Saying that the EPA and the states had failed to protect the health of their citizens, environmental groups filed suit against the federal agency in June for missing deadlines to improve air quality in the Clean Air Act.

In suits filed in Washington, D.C., the Sierra Club Legal Defense Fund and others said the EPA had failed to force Virginia, Maryland, Pennsylvania and the District of Columbia to do more to reduce ozone pollution.

The suits specifically cite the EPA's failure to make the states develop and implement plans to reduce smog-causing emissions by 15 percent. The plans were to be completed in 1993 and implemented by this November. The SCLDF, which is leading the court challenge, called on the EPA to develop a 15 percent reduction plan for the states.

But while the suit specifically addressed the 15 percent issue, attorney Howard Fox faulted state and federal governments for their repeated failures to reduce ozone pollution since the original Clean Air Act was passed in 1970.

That law required states to meet all clean air standards by 1975, Fox noted. Instead, he said, children born that year have "lived their whole lives breathing unhealthy air."

"It was the states' failure that forced Congress to step in initially in the 1970 Act, and it is the states' failure to meet deadline after deadline for cleaning the air - first in 1975, 1982 and 1987 - that brought us to where we are today," he said.

In the face of public resistance, state agencies and the EPA have backed off some planned clean air measures to control ozone pollution, such as requirements for a more extensive vehicle emissions testing program and plans to promote car pools at businesses. A number of bills have been introduced in Congress to weaken parts of the Clean Air Act.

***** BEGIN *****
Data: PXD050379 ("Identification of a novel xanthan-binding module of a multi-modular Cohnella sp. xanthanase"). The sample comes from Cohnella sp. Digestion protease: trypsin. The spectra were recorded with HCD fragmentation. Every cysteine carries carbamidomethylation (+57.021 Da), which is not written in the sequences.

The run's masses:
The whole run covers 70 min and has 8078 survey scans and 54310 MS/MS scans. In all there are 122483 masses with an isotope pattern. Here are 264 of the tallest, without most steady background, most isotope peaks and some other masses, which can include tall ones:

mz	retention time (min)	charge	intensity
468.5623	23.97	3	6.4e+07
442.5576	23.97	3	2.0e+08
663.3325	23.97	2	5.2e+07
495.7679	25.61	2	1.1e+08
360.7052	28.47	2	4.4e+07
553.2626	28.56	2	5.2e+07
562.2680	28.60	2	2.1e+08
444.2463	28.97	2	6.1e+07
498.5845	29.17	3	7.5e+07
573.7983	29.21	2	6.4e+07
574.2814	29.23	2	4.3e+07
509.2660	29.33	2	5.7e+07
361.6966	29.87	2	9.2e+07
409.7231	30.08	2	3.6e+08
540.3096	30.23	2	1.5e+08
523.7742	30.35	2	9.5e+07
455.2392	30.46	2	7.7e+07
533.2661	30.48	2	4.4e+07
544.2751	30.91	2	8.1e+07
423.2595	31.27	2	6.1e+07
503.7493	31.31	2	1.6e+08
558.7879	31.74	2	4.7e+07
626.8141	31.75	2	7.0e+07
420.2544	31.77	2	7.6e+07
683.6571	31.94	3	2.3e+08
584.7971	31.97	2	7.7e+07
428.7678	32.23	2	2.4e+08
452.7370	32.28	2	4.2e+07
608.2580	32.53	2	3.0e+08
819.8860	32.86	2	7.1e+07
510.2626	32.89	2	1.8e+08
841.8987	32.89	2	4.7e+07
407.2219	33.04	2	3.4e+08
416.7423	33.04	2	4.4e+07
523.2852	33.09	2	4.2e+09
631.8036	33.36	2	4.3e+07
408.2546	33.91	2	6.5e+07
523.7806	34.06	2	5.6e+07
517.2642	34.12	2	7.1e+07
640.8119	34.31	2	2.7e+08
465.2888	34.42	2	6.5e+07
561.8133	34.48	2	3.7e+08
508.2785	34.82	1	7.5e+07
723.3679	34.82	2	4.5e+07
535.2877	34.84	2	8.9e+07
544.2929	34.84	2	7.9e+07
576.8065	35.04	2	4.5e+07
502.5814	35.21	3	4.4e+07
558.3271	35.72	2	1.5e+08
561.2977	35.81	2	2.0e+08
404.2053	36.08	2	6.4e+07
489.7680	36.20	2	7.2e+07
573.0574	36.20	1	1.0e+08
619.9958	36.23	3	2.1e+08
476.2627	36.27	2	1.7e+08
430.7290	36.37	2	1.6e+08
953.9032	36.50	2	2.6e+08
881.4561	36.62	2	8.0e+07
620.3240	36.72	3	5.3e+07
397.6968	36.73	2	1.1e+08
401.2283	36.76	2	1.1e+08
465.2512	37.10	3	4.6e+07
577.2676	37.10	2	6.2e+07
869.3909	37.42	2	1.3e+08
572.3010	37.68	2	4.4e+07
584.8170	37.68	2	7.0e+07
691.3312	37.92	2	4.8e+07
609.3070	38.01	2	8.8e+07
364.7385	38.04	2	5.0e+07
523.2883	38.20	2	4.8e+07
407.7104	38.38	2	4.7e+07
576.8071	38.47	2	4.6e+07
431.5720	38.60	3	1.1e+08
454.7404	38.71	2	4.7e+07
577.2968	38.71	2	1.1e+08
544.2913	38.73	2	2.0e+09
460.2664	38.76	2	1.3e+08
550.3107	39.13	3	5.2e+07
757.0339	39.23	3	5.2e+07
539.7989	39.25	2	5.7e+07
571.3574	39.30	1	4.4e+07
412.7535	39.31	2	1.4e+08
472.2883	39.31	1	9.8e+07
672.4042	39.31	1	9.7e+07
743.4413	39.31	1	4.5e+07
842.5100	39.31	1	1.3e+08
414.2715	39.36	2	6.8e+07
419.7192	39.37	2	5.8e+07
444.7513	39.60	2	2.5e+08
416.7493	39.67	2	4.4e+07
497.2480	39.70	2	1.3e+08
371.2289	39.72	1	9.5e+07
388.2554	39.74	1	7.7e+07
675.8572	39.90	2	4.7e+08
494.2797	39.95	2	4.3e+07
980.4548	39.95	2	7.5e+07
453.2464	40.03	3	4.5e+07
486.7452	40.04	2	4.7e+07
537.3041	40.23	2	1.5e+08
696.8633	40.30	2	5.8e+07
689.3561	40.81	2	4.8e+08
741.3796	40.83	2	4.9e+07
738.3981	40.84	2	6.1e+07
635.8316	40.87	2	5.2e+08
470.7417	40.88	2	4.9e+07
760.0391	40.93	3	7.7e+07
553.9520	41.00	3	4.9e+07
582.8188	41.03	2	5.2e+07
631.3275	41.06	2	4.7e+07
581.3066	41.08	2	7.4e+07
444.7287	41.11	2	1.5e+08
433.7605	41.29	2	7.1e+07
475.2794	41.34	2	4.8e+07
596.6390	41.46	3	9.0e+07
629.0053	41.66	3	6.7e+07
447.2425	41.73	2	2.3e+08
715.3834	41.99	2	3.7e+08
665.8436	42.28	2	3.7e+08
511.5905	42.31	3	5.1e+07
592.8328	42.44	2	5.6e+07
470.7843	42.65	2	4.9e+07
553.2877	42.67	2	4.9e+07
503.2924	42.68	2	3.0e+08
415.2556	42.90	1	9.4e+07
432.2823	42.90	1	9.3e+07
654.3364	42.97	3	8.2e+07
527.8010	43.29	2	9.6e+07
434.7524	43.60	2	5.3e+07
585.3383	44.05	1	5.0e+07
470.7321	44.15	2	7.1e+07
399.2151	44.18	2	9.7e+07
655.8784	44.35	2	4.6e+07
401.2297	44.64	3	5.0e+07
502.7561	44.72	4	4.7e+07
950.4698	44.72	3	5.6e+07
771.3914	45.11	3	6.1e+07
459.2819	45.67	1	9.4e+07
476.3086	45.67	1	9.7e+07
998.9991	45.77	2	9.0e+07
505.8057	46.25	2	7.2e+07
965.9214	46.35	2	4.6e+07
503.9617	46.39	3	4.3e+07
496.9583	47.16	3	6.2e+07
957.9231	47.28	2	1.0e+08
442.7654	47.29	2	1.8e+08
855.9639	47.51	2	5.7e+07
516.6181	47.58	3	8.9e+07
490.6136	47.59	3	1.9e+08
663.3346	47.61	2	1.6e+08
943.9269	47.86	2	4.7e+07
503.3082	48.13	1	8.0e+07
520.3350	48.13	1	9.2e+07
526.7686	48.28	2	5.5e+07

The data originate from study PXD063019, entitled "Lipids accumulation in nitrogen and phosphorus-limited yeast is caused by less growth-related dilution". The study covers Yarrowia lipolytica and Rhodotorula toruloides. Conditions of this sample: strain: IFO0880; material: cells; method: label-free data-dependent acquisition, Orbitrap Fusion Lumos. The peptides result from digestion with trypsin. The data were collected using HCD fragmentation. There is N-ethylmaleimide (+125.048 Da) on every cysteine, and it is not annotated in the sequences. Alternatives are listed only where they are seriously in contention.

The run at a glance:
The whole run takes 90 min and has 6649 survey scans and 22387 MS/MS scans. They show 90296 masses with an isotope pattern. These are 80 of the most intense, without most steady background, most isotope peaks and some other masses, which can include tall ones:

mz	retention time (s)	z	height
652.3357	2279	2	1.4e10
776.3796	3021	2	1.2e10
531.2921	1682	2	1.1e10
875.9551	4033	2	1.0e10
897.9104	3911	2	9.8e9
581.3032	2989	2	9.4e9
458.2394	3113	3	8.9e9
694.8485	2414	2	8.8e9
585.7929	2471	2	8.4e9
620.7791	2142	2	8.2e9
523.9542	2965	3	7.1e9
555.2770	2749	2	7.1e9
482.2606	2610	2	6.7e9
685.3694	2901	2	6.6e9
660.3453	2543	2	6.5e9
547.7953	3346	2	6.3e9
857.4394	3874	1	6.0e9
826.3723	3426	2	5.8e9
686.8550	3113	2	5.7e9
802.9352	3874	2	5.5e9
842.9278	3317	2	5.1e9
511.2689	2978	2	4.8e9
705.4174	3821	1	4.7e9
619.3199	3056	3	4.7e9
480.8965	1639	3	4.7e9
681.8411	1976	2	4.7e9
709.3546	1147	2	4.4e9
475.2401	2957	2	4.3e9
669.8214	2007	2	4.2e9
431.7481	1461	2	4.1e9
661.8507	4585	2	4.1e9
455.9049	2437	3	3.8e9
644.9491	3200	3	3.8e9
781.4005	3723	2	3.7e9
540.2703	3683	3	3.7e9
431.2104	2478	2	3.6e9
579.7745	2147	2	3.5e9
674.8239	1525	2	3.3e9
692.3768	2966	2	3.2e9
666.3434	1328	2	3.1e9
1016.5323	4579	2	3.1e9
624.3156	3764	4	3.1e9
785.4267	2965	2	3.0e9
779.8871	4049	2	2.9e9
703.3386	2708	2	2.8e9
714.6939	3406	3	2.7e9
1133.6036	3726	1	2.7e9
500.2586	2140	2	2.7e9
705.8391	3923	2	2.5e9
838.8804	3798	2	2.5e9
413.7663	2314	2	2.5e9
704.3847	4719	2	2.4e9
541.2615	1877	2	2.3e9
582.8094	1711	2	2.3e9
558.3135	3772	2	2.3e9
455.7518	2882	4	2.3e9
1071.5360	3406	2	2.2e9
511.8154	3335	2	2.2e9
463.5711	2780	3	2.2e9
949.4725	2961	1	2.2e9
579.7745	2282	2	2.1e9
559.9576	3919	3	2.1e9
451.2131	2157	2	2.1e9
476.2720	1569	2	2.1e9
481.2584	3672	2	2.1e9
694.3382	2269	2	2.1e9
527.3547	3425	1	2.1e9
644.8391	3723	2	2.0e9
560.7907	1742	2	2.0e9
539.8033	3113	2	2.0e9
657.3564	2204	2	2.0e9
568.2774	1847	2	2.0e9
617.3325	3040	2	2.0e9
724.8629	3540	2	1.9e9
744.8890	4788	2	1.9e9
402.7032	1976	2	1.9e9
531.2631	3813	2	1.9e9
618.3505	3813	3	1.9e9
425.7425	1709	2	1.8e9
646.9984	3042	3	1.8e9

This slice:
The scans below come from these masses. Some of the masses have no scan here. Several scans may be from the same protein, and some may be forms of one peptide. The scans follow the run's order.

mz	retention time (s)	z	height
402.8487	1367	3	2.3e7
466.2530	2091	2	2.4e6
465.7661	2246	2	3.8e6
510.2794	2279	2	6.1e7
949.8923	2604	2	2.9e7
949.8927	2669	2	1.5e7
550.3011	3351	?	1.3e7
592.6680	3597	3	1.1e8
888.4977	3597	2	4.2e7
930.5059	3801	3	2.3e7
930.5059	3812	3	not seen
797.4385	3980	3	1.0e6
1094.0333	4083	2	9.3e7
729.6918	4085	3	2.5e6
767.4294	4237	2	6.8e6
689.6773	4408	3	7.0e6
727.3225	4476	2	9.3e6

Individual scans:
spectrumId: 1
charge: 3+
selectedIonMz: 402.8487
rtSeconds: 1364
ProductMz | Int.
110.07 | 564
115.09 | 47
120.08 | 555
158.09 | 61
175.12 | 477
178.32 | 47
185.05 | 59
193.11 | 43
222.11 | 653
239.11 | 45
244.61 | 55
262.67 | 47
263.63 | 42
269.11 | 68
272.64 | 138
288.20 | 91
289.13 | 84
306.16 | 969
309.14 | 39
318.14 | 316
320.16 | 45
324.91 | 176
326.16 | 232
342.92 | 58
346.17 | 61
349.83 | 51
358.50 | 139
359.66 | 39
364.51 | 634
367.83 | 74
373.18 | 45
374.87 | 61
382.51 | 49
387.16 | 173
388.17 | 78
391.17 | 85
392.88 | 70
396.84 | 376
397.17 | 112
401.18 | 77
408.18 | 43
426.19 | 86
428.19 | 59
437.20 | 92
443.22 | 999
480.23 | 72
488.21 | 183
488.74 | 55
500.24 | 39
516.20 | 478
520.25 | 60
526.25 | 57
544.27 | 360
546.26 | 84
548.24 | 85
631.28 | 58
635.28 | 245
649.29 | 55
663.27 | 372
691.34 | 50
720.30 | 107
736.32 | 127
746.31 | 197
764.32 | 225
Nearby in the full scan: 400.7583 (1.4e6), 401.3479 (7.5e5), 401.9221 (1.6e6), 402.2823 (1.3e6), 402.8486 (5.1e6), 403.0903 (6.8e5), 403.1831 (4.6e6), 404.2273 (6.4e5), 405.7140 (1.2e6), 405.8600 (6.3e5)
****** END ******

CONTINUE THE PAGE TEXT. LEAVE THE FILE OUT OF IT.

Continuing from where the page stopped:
But Fox disputed that moves to protect air quality would provoke a greater backlash. "We're just upholding the law that has been written and which is designed to protect the public health and the environment," he said. "And that's not something that's going to raise any legitimate objections from anyone."

But some expressed doubt that the states acting on their own, or the EPA acting for them, could develop plans that would resolve the local ozone problem.

"No one state, no one city can solve air quality problems. What affects Washington can affect Baltimore. What affects Baltimore can affect Philadelphia. What affects Philadelphia can affect New York," said Jackie Seneschal, the air quality specialist for the Metropolitan Washington Council of Governments. "It can't be done on a case-by-case basis, it has to be a cooperative effort."

Recently, the 37 states east of the Rocky Mountains, along with the EPA, have formed the Ozone Transport Assessment Group, which is attempting to determine control strategies that would bring the whole region into compliance with the federal ozone standard.

Such a regional approach is needed, they say, because nitrogen oxides (NOx) - one of the chief contributors to ozone - emitted in one location can drift hundreds of miles, contributing to ozone problems farther downwind.

NOx is also a major source of pollution to the Chesapeake Bay. Between 20 percent and 30 percent of all the nitrogen entering the Bay is thought to result from air pollution. In the Bay, nitrogen stimulates algae blooms which deteriorate water quality and aquatic habitats.

Other groups joining the action included the American Lung Association of Northern Virginia, the Washington chapter of Friends of the Earth, and Urban Protectors, a local environmental group.